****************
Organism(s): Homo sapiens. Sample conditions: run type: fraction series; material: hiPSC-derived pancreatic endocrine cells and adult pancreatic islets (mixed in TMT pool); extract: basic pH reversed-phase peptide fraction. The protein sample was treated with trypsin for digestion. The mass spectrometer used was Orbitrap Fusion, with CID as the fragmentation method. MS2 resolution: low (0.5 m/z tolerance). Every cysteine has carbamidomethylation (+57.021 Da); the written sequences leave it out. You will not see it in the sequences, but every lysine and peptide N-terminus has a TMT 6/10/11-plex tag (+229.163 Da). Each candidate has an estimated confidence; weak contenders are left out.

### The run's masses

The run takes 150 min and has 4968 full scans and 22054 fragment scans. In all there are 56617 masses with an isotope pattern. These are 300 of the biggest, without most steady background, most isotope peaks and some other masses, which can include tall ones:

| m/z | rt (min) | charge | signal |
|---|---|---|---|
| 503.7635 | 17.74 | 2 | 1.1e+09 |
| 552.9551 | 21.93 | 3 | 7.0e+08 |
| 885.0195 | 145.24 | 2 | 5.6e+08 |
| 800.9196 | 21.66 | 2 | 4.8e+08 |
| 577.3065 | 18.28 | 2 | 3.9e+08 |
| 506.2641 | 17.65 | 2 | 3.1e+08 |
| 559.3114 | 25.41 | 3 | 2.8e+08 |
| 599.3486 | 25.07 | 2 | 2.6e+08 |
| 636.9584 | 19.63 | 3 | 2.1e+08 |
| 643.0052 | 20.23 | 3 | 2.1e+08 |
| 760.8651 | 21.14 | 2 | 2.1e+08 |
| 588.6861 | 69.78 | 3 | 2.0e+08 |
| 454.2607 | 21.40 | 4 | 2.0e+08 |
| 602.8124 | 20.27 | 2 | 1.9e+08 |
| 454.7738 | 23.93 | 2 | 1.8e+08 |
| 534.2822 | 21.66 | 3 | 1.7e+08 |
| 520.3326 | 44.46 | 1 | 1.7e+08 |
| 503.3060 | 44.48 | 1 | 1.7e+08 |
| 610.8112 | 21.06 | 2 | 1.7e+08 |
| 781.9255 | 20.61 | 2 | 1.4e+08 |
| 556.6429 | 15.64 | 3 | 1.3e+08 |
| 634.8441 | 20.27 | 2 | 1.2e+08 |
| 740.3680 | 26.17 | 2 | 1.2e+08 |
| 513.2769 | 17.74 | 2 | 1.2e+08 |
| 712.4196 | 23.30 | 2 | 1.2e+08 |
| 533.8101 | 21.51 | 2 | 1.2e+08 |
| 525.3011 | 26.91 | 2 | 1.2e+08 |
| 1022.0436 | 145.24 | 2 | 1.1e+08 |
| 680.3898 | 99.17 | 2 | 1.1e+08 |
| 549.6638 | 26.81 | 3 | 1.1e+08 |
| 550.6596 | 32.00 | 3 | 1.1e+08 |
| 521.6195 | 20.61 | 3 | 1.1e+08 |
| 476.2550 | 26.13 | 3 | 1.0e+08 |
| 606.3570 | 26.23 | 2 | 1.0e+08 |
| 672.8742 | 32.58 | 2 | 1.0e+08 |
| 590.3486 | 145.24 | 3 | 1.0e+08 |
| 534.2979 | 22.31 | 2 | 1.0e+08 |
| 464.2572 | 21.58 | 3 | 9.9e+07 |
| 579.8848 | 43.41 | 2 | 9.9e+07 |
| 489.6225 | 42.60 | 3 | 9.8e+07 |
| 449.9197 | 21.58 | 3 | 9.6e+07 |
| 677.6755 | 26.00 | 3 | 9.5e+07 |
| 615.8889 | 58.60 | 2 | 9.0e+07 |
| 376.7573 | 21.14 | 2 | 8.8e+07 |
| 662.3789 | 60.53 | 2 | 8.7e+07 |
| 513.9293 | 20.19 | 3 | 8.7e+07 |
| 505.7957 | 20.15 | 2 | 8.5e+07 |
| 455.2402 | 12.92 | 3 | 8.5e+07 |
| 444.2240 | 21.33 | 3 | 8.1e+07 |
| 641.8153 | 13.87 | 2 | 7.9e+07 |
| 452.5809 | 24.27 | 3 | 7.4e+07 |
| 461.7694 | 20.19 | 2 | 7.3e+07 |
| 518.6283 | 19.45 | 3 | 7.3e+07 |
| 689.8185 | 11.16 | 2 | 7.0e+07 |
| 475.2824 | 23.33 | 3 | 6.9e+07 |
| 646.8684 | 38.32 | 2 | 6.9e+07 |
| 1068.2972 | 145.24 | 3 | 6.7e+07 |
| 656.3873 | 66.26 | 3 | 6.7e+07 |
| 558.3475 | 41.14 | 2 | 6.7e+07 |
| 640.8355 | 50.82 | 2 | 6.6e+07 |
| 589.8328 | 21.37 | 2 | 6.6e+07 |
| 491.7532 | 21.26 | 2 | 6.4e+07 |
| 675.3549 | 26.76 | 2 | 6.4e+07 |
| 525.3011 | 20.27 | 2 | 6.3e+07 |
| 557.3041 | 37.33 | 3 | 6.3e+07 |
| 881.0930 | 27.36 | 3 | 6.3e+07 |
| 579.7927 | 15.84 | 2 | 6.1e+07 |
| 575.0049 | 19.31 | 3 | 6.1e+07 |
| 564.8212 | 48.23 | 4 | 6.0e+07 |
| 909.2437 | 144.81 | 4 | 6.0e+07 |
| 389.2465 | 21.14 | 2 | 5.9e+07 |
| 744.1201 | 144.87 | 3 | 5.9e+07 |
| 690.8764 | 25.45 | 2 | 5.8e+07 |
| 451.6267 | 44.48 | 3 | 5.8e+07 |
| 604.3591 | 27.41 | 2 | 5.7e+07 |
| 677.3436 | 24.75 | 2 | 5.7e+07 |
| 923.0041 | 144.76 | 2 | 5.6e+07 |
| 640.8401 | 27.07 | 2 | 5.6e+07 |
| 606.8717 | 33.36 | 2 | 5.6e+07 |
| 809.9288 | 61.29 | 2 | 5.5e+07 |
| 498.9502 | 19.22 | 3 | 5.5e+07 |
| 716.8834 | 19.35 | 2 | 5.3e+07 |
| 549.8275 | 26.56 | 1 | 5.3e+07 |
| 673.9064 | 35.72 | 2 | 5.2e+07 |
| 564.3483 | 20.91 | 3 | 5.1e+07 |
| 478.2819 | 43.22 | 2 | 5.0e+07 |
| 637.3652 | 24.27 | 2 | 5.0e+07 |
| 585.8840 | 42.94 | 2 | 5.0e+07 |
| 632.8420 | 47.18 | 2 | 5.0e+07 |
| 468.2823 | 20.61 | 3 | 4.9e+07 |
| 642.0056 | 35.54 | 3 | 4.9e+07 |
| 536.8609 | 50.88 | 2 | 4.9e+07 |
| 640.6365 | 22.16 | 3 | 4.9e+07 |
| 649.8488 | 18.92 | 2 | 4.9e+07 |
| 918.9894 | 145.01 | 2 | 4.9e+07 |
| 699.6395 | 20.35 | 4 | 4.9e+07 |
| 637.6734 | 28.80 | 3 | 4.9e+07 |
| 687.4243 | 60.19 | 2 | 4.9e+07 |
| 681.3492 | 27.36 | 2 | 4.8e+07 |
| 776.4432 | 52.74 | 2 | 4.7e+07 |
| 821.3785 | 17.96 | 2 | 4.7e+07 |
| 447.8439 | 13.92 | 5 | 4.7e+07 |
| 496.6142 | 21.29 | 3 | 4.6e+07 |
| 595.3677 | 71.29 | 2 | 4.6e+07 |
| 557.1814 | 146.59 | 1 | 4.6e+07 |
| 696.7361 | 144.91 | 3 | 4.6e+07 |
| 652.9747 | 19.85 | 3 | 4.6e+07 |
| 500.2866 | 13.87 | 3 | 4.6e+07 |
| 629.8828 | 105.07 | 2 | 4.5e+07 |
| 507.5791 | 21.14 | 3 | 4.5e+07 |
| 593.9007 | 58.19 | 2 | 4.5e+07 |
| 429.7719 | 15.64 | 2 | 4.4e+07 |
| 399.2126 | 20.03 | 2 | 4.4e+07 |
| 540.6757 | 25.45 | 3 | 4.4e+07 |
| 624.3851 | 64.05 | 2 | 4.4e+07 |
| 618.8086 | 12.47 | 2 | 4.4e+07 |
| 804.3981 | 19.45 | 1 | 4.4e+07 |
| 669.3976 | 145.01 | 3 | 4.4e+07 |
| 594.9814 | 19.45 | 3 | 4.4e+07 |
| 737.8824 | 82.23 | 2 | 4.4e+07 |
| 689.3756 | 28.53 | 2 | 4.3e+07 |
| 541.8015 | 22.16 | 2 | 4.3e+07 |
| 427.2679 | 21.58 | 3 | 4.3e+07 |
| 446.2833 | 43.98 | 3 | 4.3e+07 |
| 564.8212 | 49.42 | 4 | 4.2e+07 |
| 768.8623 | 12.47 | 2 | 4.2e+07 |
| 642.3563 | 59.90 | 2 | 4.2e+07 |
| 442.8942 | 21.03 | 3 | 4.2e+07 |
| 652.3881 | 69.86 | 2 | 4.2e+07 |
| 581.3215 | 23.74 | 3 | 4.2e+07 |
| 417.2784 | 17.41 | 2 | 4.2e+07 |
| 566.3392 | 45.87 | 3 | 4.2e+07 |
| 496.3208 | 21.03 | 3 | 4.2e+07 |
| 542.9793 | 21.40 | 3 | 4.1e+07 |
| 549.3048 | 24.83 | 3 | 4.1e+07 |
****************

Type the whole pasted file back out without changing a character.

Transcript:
Organism(s): Homo sapiens. Sample conditions: run type: fraction series; material: hiPSC-derived pancreatic endocrine cells and adult pancreatic islets (mixed in TMT pool); extract: basic pH reversed-phase peptide fraction. The protein sample was treated with trypsin for digestion. The mass spectrometer used was Orbitrap Fusion, with CID as the fragmentation method. MS2 resolution: low (0.5 m/z tolerance). Every cysteine has carbamidomethylation (+57.021 Da); the written sequences leave it out. You will not see it in the sequences, but every lysine and peptide N-terminus has a TMT 6/10/11-plex tag (+229.163 Da). Each candidate has an estimated confidence; weak contenders are left out.

### The run's masses

The run takes 150 min and has 4968 full scans and 22054 fragment scans. In all there are 56617 masses with an isotope pattern. These are 300 of the biggest, without most steady background, most isotope peaks and some other masses, which can include tall ones:

| m/z | rt (min) | charge | signal |
|---|---|---|---|
| 503.7635 | 17.74 | 2 | 1.1e+09 |
| 552.9551 | 21.93 | 3 | 7.0e+08 |
| 885.0195 | 145.24 | 2 | 5.6e+08 |
| 800.9196 | 21.66 | 2 | 4.8e+08 |
| 577.3065 | 18.28 | 2 | 3.9e+08 |
| 506.2641 | 17.65 | 2 | 3.1e+08 |
| 559.3114 | 25.41 | 3 | 2.8e+08 |
| 599.3486 | 25.07 | 2 | 2.6e+08 |
| 636.9584 | 19.63 | 3 | 2.1e+08 |
| 643.0052 | 20.23 | 3 | 2.1e+08 |
| 760.8651 | 21.14 | 2 | 2.1e+08 |
| 588.6861 | 69.78 | 3 | 2.0e+08 |
| 454.2607 | 21.40 | 4 | 2.0e+08 |
| 602.8124 | 20.27 | 2 | 1.9e+08 |
| 454.7738 | 23.93 | 2 | 1.8e+08 |
| 534.2822 | 21.66 | 3 | 1.7e+08 |
| 520.3326 | 44.46 | 1 | 1.7e+08 |
| 503.3060 | 44.48 | 1 | 1.7e+08 |
| 610.8112 | 21.06 | 2 | 1.7e+08 |
| 781.9255 | 20.61 | 2 | 1.4e+08 |
| 556.6429 | 15.64 | 3 | 1.3e+08 |
| 634.8441 | 20.27 | 2 | 1.2e+08 |
| 740.3680 | 26.17 | 2 | 1.2e+08 |
| 513.2769 | 17.74 | 2 | 1.2e+08 |
| 712.4196 | 23.30 | 2 | 1.2e+08 |
| 533.8101 | 21.51 | 2 | 1.2e+08 |
| 525.3011 | 26.91 | 2 | 1.2e+08 |
| 1022.0436 | 145.24 | 2 | 1.1e+08 |
| 680.3898 | 99.17 | 2 | 1.1e+08 |
| 549.6638 | 26.81 | 3 | 1.1e+08 |
| 550.6596 | 32.00 | 3 | 1.1e+08 |
| 521.6195 | 20.61 | 3 | 1.1e+08 |
| 476.2550 | 26.13 | 3 | 1.0e+08 |
| 606.3570 | 26.23 | 2 | 1.0e+08 |
| 672.8742 | 32.58 | 2 | 1.0e+08 |
| 590.3486 | 145.24 | 3 | 1.0e+08 |
| 534.2979 | 22.31 | 2 | 1.0e+08 |
| 464.2572 | 21.58 | 3 | 9.9e+07 |
| 579.8848 | 43.41 | 2 | 9.9e+07 |
| 489.6225 | 42.60 | 3 | 9.8e+07 |
| 449.9197 | 21.58 | 3 | 9.6e+07 |
| 677.6755 | 26.00 | 3 | 9.5e+07 |
| 615.8889 | 58.60 | 2 | 9.0e+07 |
| 376.7573 | 21.14 | 2 | 8.8e+07 |
| 662.3789 | 60.53 | 2 | 8.7e+07 |
| 513.9293 | 20.19 | 3 | 8.7e+07 |
| 505.7957 | 20.15 | 2 | 8.5e+07 |
| 455.2402 | 12.92 | 3 | 8.5e+07 |
| 444.2240 | 21.33 | 3 | 8.1e+07 |
| 641.8153 | 13.87 | 2 | 7.9e+07 |
| 452.5809 | 24.27 | 3 | 7.4e+07 |
| 461.7694 | 20.19 | 2 | 7.3e+07 |
| 518.6283 | 19.45 | 3 | 7.3e+07 |
| 689.8185 | 11.16 | 2 | 7.0e+07 |
| 475.2824 | 23.33 | 3 | 6.9e+07 |
| 646.8684 | 38.32 | 2 | 6.9e+07 |
| 1068.2972 | 145.24 | 3 | 6.7e+07 |
| 656.3873 | 66.26 | 3 | 6.7e+07 |
| 558.3475 | 41.14 | 2 | 6.7e+07 |
| 640.8355 | 50.82 | 2 | 6.6e+07 |
| 589.8328 | 21.37 | 2 | 6.6e+07 |
| 491.7532 | 21.26 | 2 | 6.4e+07 |
| 675.3549 | 26.76 | 2 | 6.4e+07 |
| 525.3011 | 20.27 | 2 | 6.3e+07 |
| 557.3041 | 37.33 | 3 | 6.3e+07 |
| 881.0930 | 27.36 | 3 | 6.3e+07 |
| 579.7927 | 15.84 | 2 | 6.1e+07 |
| 575.0049 | 19.31 | 3 | 6.1e+07 |
| 564.8212 | 48.23 | 4 | 6.0e+07 |
| 909.2437 | 144.81 | 4 | 6.0e+07 |
| 389.2465 | 21.14 | 2 | 5.9e+07 |
| 744.1201 | 144.87 | 3 | 5.9e+07 |
| 690.8764 | 25.45 | 2 | 5.8e+07 |
| 451.6267 | 44.48 | 3 | 5.8e+07 |
| 604.3591 | 27.41 | 2 | 5.7e+07 |
| 677.3436 | 24.75 | 2 | 5.7e+07 |
| 923.0041 | 144.76 | 2 | 5.6e+07 |
| 640.8401 | 27.07 | 2 | 5.6e+07 |
| 606.8717 | 33.36 | 2 | 5.6e+07 |
| 809.9288 | 61.29 | 2 | 5.5e+07 |
| 498.9502 | 19.22 | 3 | 5.5e+07 |
| 716.8834 | 19.35 | 2 | 5.3e+07 |
| 549.8275 | 26.56 | 1 | 5.3e+07 |
| 673.9064 | 35.72 | 2 | 5.2e+07 |
| 564.3483 | 20.91 | 3 | 5.1e+07 |
| 478.2819 | 43.22 | 2 | 5.0e+07 |
| 637.3652 | 24.27 | 2 | 5.0e+07 |
| 585.8840 | 42.94 | 2 | 5.0e+07 |
| 632.8420 | 47.18 | 2 | 5.0e+07 |
| 468.2823 | 20.61 | 3 | 4.9e+07 |
| 642.0056 | 35.54 | 3 | 4.9e+07 |
| 536.8609 | 50.88 | 2 | 4.9e+07 |
| 640.6365 | 22.16 | 3 | 4.9e+07 |
| 649.8488 | 18.92 | 2 | 4.9e+07 |
| 918.9894 | 145.01 | 2 | 4.9e+07 |
| 699.6395 | 20.35 | 4 | 4.9e+07 |
| 637.6734 | 28.80 | 3 | 4.9e+07 |
| 687.4243 | 60.19 | 2 | 4.9e+07 |
| 681.3492 | 27.36 | 2 | 4.8e+07 |
| 776.4432 | 52.74 | 2 | 4.7e+07 |
| 821.3785 | 17.96 | 2 | 4.7e+07 |
| 447.8439 | 13.92 | 5 | 4.7e+07 |
| 496.6142 | 21.29 | 3 | 4.6e+07 |
| 595.3677 | 71.29 | 2 | 4.6e+07 |
| 557.1814 | 146.59 | 1 | 4.6e+07 |
| 696.7361 | 144.91 | 3 | 4.6e+07 |
| 652.9747 | 19.85 | 3 | 4.6e+07 |
| 500.2866 | 13.87 | 3 | 4.6e+07 |
| 629.8828 | 105.07 | 2 | 4.5e+07 |
| 507.5791 | 21.14 | 3 | 4.5e+07 |
| 593.9007 | 58.19 | 2 | 4.5e+07 |
| 429.7719 | 15.64 | 2 | 4.4e+07 |
| 399.2126 | 20.03 | 2 | 4.4e+07 |
| 540.6757 | 25.45 | 3 | 4.4e+07 |
| 624.3851 | 64.05 | 2 | 4.4e+07 |
| 618.8086 | 12.47 | 2 | 4.4e+07 |
| 804.3981 | 19.45 | 1 | 4.4e+07 |
| 669.3976 | 145.01 | 3 | 4.4e+07 |
| 594.9814 | 19.45 | 3 | 4.4e+07 |
| 737.8824 | 82.23 | 2 | 4.4e+07 |
| 689.3756 | 28.53 | 2 | 4.3e+07 |
| 541.8015 | 22.16 | 2 | 4.3e+07 |
| 427.2679 | 21.58 | 3 | 4.3e+07 |
| 446.2833 | 43.98 | 3 | 4.3e+07 |
| 564.8212 | 49.42 | 4 | 4.2e+07 |
| 768.8623 | 12.47 | 2 | 4.2e+07 |
| 642.3563 | 59.90 | 2 | 4.2e+07 |
| 442.8942 | 21.03 | 3 | 4.2e+07 |
| 652.3881 | 69.86 | 2 | 4.2e+07 |
| 581.3215 | 23.74 | 3 | 4.2e+07 |
| 417.2784 | 17.41 | 2 | 4.2e+07 |
| 566.3392 | 45.87 | 3 | 4.2e+07 |
| 496.3208 | 21.03 | 3 | 4.2e+07 |
| 542.9793 | 21.40 | 3 | 4.1e+07 |
| 549.3048 | 24.83 | 3 | 4.1e+07 |